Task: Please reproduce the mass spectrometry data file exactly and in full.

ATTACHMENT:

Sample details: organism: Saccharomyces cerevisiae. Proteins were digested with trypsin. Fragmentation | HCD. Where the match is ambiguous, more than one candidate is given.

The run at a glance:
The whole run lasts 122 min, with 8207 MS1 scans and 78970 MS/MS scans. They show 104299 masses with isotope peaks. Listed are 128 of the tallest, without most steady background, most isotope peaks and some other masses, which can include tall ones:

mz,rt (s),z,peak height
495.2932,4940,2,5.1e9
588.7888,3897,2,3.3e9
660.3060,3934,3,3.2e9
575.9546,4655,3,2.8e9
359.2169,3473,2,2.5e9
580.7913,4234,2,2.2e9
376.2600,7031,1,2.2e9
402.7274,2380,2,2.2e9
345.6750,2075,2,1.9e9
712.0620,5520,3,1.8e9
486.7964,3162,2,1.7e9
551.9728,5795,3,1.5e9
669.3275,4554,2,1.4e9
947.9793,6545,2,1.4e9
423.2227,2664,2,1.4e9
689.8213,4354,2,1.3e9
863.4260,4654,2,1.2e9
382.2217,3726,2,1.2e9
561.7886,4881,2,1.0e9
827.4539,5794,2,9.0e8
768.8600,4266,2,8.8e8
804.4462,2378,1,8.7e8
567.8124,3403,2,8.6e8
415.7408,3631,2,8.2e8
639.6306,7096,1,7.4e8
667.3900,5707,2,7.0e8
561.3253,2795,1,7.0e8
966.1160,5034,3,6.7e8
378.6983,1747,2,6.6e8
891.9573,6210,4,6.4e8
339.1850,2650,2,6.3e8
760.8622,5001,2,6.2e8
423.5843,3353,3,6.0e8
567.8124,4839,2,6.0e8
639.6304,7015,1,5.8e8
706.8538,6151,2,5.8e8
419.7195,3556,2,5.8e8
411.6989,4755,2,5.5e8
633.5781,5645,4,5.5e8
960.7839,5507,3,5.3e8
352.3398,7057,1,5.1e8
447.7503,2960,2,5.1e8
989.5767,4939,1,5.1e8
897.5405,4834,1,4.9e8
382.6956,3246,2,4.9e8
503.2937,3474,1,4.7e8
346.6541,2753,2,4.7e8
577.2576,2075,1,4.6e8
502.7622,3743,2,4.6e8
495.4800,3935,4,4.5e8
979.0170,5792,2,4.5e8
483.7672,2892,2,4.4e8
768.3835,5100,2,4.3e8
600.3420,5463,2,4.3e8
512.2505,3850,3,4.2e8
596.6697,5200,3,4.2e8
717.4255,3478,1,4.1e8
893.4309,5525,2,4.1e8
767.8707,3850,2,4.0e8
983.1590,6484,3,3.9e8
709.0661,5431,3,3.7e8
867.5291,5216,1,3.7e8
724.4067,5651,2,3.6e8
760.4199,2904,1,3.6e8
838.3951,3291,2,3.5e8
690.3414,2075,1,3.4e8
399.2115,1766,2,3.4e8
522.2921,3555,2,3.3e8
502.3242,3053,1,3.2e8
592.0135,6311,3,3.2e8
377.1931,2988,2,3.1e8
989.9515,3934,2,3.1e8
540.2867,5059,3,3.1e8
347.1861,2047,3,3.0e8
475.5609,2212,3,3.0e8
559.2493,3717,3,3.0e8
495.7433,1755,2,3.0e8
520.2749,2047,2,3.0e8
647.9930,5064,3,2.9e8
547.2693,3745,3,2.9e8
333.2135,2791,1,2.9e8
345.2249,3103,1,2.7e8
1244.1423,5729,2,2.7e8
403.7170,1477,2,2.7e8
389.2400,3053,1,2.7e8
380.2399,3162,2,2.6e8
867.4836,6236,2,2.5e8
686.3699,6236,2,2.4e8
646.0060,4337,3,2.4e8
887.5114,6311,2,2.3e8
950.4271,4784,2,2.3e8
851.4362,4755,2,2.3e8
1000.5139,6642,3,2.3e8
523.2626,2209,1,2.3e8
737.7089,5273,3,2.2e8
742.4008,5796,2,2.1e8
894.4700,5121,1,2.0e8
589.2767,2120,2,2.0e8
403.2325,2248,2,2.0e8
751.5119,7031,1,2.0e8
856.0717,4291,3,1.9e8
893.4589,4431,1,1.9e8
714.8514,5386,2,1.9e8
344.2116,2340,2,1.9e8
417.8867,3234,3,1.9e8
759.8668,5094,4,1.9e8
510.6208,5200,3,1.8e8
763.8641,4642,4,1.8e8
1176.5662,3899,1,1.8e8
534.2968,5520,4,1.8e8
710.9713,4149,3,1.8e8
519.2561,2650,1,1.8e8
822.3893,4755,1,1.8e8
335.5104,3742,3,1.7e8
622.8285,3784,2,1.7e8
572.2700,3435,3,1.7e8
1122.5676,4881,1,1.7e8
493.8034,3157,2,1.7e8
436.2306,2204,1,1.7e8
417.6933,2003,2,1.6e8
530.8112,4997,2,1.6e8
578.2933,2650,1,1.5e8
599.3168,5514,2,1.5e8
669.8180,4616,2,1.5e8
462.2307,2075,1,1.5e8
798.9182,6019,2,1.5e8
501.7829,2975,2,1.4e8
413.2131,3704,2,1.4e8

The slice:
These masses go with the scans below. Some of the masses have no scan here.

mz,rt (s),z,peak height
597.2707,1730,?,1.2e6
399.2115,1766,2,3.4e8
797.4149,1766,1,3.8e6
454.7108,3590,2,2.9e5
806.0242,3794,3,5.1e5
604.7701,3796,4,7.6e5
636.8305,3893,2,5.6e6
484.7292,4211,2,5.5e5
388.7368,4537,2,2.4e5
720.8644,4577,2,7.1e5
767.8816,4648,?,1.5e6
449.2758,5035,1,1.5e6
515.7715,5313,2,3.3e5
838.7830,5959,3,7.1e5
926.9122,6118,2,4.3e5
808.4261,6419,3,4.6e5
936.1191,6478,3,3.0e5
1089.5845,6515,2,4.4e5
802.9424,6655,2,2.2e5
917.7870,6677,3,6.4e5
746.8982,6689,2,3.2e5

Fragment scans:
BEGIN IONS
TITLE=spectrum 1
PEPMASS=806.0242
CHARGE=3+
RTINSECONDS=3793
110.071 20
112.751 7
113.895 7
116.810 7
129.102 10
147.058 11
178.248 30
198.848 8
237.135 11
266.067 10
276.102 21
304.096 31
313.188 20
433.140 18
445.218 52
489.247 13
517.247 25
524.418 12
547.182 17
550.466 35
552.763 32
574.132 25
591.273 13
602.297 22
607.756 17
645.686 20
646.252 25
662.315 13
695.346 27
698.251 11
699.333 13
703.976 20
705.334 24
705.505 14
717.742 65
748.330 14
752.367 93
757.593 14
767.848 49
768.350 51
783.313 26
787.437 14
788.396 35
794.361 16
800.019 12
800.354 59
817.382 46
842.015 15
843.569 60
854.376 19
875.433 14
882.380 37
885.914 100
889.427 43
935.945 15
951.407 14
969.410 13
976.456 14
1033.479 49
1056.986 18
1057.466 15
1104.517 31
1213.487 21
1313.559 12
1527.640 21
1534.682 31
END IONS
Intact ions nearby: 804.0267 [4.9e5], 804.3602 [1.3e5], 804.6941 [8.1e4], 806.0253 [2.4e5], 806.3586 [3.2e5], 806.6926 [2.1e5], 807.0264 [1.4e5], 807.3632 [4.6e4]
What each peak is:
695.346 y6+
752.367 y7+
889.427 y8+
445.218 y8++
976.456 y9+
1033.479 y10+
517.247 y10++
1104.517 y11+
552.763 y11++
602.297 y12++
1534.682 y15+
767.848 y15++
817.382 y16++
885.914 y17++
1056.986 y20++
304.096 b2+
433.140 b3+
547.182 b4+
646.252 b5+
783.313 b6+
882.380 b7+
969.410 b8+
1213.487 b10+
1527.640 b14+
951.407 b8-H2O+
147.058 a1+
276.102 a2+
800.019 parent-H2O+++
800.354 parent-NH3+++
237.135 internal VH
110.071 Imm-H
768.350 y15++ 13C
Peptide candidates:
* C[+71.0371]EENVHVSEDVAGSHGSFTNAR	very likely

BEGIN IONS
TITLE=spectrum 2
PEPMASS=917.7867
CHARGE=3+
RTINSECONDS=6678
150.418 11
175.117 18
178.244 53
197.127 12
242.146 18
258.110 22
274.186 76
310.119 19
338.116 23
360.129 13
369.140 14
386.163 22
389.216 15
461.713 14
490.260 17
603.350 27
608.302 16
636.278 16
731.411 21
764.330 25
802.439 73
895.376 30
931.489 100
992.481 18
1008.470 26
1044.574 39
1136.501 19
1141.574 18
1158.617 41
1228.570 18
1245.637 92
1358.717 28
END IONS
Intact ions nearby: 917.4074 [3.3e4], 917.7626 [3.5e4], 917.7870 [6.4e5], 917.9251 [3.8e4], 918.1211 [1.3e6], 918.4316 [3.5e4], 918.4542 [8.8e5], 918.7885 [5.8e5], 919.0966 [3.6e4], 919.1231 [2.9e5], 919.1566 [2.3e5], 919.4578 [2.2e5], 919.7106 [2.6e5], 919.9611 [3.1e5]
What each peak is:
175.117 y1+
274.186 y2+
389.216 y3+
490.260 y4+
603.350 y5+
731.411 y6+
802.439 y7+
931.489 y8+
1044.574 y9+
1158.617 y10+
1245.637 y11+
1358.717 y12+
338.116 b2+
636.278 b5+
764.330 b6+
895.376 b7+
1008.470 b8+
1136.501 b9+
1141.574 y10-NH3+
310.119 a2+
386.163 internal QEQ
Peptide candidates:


Sample details: organism: Saccharomyces cerevisiae. Proteins were digested with trypsin. Fragmentation | HCD. Where the match is ambiguous, more than one candidate is given.

The run at a glance:
The whole run lasts 122 min, with 8207 MS1 scans and 78970 MS/MS scans. They show 104299 masses with isotope peaks. Listed are 128 of the tallest, without most steady background, most isotope peaks and some other masses, which can include tall ones:

mz,rt (s),z,peak height
495.2932,4940,2,5.1e9
588.7888,3897,2,3.3e9
660.3060,3934,3,3.2e9
575.9546,4655,3,2.8e9
359.2169,3473,2,2.5e9
580.7913,4234,2,2.2e9
376.2600,7031,1,2.2e9
402.7274,2380,2,2.2e9
345.6750,2075,2,1.9e9
712.0620,5520,3,1.8e9
486.7964,3162,2,1.7e9
551.9728,5795,3,1.5e9
669.3275,4554,2,1.4e9
947.9793,6545,2,1.4e9
423.2227,2664,2,1.4e9
689.8213,4354,2,1.3e9
863.4260,4654,2,1.2e9
382.2217,3726,2,1.2e9
561.7886,4881,2,1.0e9
827.4539,5794,2,9.0e8
768.8600,4266,2,8.8e8
804.4462,2378,1,8.7e8
567.8124,3403,2,8.6e8
415.7408,3631,2,8.2e8
639.6306,7096,1,7.4e8
667.3900,5707,2,7.0e8
561.3253,2795,1,7.0e8
966.1160,5034,3,6.7e8
378.6983,1747,2,6.6e8
891.9573,6210,4,6.4e8
339.1850,2650,2,6.3e8
760.8622,5001,2,6.2e8
423.5843,3353,3,6.0e8
567.8124,4839,2,6.0e8
639.6304,7015,1,5.8e8
706.8538,6151,2,5.8e8
419.7195,3556,2,5.8e8
411.6989,4755,2,5.5e8
633.5781,5645,4,5.5e8
960.7839,5507,3,5.3e8
352.3398,7057,1,5.1e8
447.7503,2960,2,5.1e8
989.5767,4939,1,5.1e8
897.5405,4834,1,4.9e8
382.6956,3246,2,4.9e8
503.2937,3474,1,4.7e8
346.6541,2753,2,4.7e8
577.2576,2075,1,4.6e8
502.7622,3743,2,4.6e8
495.4800,3935,4,4.5e8
979.0170,5792,2,4.5e8
483.7672,2892,2,4.4e8
768.3835,5100,2,4.3e8
600.3420,5463,2,4.3e8
512.2505,3850,3,4.2e8
596.6697,5200,3,4.2e8
717.4255,3478,1,4.1e8
893.4309,5525,2,4.1e8
767.8707,3850,2,4.0e8
983.1590,6484,3,3.9e8
709.0661,5431,3,3.7e8
867.5291,5216,1,3.7e8
724.4067,5651,2,3.6e8
760.4199,2904,1,3.6e8
838.3951,3291,2,3.5e8
690.3414,2075,1,3.4e8
399.2115,1766,2,3.4e8
522.2921,3555,2,3.3e8
502.3242,3053,1,3.2e8
592.0135,6311,3,3.2e8
377.1931,2988,2,3.1e8
989.9515,3934,2,3.1e8
540.2867,5059,3,3.1e8
347.1861,2047,3,3.0e8
475.5609,2212,3,3.0e8
559.2493,3717,3,3.0e8
495.7433,1755,2,3.0e8
520.2749,2047,2,3.0e8
647.9930,5064,3,2.9e8
547.2693,3745,3,2.9e8
333.2135,2791,1,2.9e8
345.2249,3103,1,2.7e8
1244.1423,5729,2,2.7e8
403.7170,1477,2,2.7e8
389.2400,3053,1,2.7e8
380.2399,3162,2,2.6e8
867.4836,6236,2,2.5e8
686.3699,6236,2,2.4e8
646.0060,4337,3,2.4e8
887.5114,6311,2,2.3e8
950.4271,4784,2,2.3e8
851.4362,4755,2,2.3e8
1000.5139,6642,3,2.3e8
523.2626,2209,1,2.3e8
737.7089,5273,3,2.2e8
742.4008,5796,2,2.1e8
894.4700,5121,1,2.0e8
589.2767,2120,2,2.0e8
403.2325,2248,2,2.0e8
751.5119,7031,1,2.0e8
856.0717,4291,3,1.9e8
893.4589,4431,1,1.9e8
714.8514,5386,2,1.9e8
344.2116,2340,2,1.9e8
417.8867,3234,3,1.9e8
759.8668,5094,4,1.9e8
510.6208,5200,3,1.8e8
763.8641,4642,4,1.8e8
1176.5662,3899,1,1.8e8
534.2968,5520,4,1.8e8
710.9713,4149,3,1.8e8
519.2561,2650,1,1.8e8
822.3893,4755,1,1.8e8
335.5104,3742,3,1.7e8
622.8285,3784,2,1.7e8
572.2700,3435,3,1.7e8
1122.5676,4881,1,1.7e8
493.8034,3157,2,1.7e8
436.2306,2204,1,1.7e8
417.6933,2003,2,1.6e8
530.8112,4997,2,1.6e8
578.2933,2650,1,1.5e8
599.3168,5514,2,1.5e8
669.8180,4616,2,1.5e8
462.2307,2075,1,1.5e8
798.9182,6019,2,1.5e8
501.7829,2975,2,1.4e8
413.2131,3704,2,1.4e8

The slice:
These masses go with the scans below. Some of the masses have no scan here.

mz,rt (s),z,peak height
597.2707,1730,?,1.2e6
399.2115,1766,2,3.4e8
797.4149,1766,1,3.8e6
454.7108,3590,2,2.9e5
806.0242,3794,3,5.1e5
604.7701,3796,4,7.6e5
636.8305,3893,2,5.6e6
484.7292,4211,2,5.5e5
388.7368,4537,2,2.4e5
720.8644,4577,2,7.1e5
767.8816,4648,?,1.5e6
449.2758,5035,1,1.5e6
515.7715,5313,2,3.3e5
838.7830,5959,3,7.1e5
926.9122,6118,2,4.3e5
808.4261,6419,3,4.6e5
936.1191,6478,3,3.0e5
1089.5845,6515,2,4.4e5
802.9424,6655,2,2.2e5
917.7870,6677,3,6.4e5
746.8982,6689,2,3.2e5

Fragment scans:
BEGIN IONS
TITLE=spectrum 1
PEPMASS=806.0242
CHARGE=3+
RTINSECONDS=3793
110.071 20
112.751 7
113.895 7
116.810 7
129.102 10
147.058 11
178.248 30
198.848 8
237.135 11
266.067 10
276.102 21
304.096 31
313.188 20
433.140 18
445.218 52
489.247 13
517.247 25
524.418 12
547.182 17
550.466 35
552.763 32
574.132 25
591.273 13
602.297 22
607.756 17
645.686 20
646.252 25
662.315 13
695.346 27
698.251 11
699.333 13
703.976 20
705.334 24
705.505 14
717.742 65
748.330 14
752.367 93
757.593 14
767.848 49
768.350 51
783.313 26
787.437 14
788.396 35
794.361 16
800.019 12
800.354 59
817.382 46
842.015 15
843.569 60
854.376 19
875.433 14
882.380 37
885.914 100
889.427 43
935.945 15
951.407 14
969.410 13
976.456 14
1033.479 49
1056.986 18
1057.466 15
1104.517 31
1213.487 21
1313.559 12
1527.640 21
1534.682 31
END IONS
Intact ions nearby: 804.0267 [4.9e5], 804.3602 [1.3e5], 804.6941 [8.1e4], 806.0253 [2.4e5], 806.3586 [3.2e5], 806.6926 [2.1e5], 807.0264 [1.4e5], 807.3632 [4.6e4]
What each peak is:
695.346 y6+
752.367 y7+
889.427 y8+
445.218 y8++
976.456 y9+
1033.479 y10+
517.247 y10++
1104.517 y11+
552.763 y11++
602.297 y12++
1534.682 y15+
767.848 y15++
817.382 y16++
885.914 y17++
1056.986 y20++
304.096 b2+
433.140 b3+
547.182 b4+
646.252 b5+
783.313 b6+
882.380 b7+
969.410 b8+
1213.487 b10+
1527.640 b14+
951.407 b8-H2O+
147.058 a1+
276.102 a2+
800.019 parent-H2O+++
800.354 parent-NH3+++
237.135 internal VH
110.071 Imm-H
768.350 y15++ 13C
Peptide candidates:
* C[+71.0371]EENVHVSEDVAGSHGSFTNAR	very likely

BEGIN IONS
TITLE=spectrum 2
PEPMASS=917.7867
CHARGE=3+
RTINSECONDS=6678
150.418 11
175.117 18
178.244 53
197.127 12
242.146 18
258.110 22
274.186 76
310.119 19
338.116 23
360.129 13
369.140 14
386.163 22
389.216 15
461.713 14
490.260 17
603.350 27
608.302 16
636.278 16
731.411 21
764.330 25
802.439 73
895.376 30
931.489 100
992.481 18
1008.470 26
1044.574 39
1136.501 19
1141.574 18
1158.617 41
1228.570 18
1245.637 92
1358.717 28
END IONS
Intact ions nearby: 917.4074 [3.3e4], 917.7626 [3.5e4], 917.7870 [6.4e5], 917.9251 [3.8e4], 918.1211 [1.3e6], 918.4316 [3.5e4], 918.4542 [8.8e5], 918.7885 [5.8e5], 919.0966 [3.6e4], 919.1231 [2.9e5], 919.1566 [2.3e5], 919.4578 [2.2e5], 919.7106 [2.6e5], 919.9611 [3.1e5]
What each peak is:
175.117 y1+
274.186 y2+
389.216 y3+
490.260 y4+
603.350 y5+
731.411 y6+
802.439 y7+
931.489 y8+
1044.574 y9+
1158.617 y10+
1245.637 y11+
1358.717 y12+
338.116 b2+
636.278 b5+
764.330 b6+
895.376 b7+
1008.470 b8+
1136.501 b9+
1141.574 y10-NH3+
310.119 a2+
386.163 internal QEQ
Peptide candidates: